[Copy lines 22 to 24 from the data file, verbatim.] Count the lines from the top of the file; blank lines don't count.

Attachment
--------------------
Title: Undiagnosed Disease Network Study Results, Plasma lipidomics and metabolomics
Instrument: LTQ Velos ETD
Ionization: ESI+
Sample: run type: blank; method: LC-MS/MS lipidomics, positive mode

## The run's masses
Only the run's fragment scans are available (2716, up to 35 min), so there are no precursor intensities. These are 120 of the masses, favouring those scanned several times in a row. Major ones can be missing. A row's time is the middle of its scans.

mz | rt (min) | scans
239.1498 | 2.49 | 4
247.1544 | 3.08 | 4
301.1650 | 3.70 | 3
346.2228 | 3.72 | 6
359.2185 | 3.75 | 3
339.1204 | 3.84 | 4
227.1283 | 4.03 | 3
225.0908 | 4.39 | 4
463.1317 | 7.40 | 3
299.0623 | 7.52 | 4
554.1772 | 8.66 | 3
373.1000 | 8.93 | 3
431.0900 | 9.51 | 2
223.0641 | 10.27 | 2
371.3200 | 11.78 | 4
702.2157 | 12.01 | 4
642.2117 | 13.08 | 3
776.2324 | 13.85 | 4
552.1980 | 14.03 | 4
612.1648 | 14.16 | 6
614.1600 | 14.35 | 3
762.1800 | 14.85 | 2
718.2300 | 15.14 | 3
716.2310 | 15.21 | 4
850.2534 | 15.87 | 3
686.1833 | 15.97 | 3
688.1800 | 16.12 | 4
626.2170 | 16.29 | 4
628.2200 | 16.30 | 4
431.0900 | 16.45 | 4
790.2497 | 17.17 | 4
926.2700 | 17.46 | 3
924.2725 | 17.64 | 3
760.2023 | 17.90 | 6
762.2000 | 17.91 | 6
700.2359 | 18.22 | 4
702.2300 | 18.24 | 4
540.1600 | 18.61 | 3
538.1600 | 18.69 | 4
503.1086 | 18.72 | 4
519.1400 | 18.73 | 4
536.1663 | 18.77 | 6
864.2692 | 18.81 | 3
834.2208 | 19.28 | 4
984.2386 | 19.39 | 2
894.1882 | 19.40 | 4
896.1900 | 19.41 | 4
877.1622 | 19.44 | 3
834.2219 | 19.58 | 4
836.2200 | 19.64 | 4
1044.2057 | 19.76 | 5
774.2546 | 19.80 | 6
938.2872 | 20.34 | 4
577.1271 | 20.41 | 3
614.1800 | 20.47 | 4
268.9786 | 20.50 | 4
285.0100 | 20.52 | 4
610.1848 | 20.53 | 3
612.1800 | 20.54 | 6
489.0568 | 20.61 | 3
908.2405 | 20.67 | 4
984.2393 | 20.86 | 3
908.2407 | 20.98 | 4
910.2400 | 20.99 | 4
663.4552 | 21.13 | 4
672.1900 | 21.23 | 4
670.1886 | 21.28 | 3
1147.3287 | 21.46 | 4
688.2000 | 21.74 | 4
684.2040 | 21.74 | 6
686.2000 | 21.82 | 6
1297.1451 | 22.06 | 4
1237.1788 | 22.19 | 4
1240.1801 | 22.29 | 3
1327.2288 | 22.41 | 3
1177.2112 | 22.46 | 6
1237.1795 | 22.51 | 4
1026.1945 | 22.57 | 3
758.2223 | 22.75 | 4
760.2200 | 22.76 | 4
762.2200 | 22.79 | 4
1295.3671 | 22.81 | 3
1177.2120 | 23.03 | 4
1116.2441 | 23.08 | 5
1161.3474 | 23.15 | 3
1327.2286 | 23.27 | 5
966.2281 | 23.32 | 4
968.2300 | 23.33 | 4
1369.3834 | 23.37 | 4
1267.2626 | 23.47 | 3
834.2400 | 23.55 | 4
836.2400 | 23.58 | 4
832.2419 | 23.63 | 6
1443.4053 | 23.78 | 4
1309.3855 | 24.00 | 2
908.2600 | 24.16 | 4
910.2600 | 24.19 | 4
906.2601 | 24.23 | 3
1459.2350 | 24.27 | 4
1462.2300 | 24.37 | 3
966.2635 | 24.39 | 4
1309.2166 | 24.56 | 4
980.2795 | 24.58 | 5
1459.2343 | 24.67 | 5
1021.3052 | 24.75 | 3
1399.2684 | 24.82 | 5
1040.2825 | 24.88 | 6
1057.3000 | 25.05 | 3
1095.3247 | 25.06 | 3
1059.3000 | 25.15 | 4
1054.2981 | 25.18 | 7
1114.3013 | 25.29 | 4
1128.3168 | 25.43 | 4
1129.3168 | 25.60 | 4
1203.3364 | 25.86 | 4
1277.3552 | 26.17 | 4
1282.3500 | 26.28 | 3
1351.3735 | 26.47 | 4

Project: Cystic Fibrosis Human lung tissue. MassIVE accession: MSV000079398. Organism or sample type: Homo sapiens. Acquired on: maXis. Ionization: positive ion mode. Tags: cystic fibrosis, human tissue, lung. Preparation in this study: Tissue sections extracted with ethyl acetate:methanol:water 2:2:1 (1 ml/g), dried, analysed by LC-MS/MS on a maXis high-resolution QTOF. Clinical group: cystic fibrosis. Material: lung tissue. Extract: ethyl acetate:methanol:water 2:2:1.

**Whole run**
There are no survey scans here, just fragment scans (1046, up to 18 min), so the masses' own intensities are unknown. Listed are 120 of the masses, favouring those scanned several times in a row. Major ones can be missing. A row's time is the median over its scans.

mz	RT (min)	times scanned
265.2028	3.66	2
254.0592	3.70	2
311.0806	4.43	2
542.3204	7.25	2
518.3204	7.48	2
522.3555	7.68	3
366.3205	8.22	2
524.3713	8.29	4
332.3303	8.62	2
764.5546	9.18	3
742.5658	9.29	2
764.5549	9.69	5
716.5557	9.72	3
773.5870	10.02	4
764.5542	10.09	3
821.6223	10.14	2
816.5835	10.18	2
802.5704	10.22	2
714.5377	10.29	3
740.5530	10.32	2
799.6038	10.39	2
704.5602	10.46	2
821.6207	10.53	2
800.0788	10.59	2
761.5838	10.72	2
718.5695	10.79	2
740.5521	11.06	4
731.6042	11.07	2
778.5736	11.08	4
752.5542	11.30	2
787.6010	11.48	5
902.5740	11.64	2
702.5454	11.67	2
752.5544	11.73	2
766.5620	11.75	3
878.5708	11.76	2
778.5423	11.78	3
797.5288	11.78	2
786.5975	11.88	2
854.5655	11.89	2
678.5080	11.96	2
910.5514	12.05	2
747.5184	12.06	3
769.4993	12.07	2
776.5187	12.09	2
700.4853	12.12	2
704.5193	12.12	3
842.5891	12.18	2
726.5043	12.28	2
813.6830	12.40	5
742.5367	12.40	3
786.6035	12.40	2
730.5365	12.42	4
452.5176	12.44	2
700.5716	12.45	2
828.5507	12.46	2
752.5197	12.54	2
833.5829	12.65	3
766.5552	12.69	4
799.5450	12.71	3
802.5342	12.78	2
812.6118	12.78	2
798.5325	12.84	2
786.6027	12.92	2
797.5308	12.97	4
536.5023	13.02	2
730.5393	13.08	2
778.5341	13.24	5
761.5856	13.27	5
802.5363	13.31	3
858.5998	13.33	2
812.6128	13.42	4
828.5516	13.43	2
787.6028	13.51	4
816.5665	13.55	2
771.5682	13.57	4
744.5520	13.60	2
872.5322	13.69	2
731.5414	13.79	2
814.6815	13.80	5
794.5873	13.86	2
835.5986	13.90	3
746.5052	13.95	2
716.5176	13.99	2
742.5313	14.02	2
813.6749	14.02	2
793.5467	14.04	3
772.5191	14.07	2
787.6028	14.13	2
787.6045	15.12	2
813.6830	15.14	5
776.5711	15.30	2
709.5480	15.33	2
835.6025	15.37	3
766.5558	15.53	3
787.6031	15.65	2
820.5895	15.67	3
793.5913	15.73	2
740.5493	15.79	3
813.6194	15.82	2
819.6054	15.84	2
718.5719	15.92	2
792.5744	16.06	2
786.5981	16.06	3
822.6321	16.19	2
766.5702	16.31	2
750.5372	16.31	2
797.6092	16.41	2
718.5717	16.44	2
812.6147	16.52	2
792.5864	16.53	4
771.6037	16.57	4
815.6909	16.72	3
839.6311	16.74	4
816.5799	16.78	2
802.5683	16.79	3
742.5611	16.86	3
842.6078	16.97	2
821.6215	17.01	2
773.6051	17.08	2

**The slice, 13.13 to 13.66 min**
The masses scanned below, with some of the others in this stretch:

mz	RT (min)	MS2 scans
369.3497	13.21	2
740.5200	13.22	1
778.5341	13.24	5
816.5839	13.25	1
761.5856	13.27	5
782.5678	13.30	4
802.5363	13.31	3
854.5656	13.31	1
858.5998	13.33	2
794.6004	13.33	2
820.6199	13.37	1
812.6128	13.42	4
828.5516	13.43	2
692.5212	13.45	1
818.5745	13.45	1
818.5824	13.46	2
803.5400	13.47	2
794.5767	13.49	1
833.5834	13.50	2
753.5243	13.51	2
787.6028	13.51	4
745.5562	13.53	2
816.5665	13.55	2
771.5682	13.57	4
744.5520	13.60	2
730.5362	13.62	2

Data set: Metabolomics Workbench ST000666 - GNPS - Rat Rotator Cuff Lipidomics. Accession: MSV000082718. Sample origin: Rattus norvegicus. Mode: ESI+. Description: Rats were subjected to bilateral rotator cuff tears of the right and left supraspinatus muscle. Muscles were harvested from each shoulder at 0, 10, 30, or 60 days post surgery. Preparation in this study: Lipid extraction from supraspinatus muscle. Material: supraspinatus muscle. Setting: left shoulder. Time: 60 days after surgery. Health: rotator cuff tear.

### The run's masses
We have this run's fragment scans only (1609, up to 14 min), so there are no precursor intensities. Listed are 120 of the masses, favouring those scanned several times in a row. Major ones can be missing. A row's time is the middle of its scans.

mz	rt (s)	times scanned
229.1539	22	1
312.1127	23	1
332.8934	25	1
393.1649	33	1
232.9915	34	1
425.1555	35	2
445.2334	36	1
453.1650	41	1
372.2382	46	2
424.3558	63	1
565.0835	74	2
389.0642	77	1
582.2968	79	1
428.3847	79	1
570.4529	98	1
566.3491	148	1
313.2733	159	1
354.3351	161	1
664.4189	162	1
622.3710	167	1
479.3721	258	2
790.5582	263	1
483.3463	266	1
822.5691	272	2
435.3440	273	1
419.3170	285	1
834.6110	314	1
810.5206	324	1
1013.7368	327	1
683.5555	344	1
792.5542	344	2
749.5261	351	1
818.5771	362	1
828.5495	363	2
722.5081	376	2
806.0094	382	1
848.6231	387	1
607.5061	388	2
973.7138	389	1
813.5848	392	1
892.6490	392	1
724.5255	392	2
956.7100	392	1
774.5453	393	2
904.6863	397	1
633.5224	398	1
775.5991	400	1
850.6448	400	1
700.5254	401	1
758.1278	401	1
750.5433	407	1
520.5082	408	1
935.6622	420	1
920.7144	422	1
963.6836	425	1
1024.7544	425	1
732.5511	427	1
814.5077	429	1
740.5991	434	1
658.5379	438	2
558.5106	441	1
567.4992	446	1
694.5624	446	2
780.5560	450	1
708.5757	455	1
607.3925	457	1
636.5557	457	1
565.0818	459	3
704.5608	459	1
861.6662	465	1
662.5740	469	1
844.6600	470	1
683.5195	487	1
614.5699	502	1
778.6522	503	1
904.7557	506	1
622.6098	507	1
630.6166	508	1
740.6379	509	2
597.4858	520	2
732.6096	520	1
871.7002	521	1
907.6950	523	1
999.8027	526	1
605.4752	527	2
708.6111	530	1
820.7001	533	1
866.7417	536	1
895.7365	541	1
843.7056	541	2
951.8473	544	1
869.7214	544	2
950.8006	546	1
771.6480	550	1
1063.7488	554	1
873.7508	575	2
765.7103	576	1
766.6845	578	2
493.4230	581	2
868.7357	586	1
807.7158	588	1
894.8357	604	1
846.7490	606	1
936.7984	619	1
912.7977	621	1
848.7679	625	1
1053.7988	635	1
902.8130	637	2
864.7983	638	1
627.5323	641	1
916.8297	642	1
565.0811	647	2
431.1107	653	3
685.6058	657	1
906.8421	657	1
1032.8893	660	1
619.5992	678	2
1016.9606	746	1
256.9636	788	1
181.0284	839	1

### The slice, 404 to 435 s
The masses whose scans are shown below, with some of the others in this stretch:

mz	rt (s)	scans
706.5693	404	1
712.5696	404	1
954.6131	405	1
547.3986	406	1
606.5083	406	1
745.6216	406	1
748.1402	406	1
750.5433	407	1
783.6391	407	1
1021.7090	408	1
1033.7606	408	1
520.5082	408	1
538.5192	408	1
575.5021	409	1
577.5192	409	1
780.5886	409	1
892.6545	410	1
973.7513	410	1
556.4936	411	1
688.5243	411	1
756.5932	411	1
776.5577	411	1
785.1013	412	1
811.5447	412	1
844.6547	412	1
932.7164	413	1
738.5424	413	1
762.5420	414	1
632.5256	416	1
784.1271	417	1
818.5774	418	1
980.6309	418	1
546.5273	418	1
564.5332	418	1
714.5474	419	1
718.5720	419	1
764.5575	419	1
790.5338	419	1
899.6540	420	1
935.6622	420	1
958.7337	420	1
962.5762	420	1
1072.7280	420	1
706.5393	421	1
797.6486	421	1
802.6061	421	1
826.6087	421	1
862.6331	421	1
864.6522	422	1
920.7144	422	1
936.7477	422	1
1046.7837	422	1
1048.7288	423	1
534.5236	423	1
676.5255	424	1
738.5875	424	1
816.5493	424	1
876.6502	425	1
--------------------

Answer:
371.3200 | 11.78 | 4
702.2157 | 12.01 | 4
642.2117 | 13.08 | 3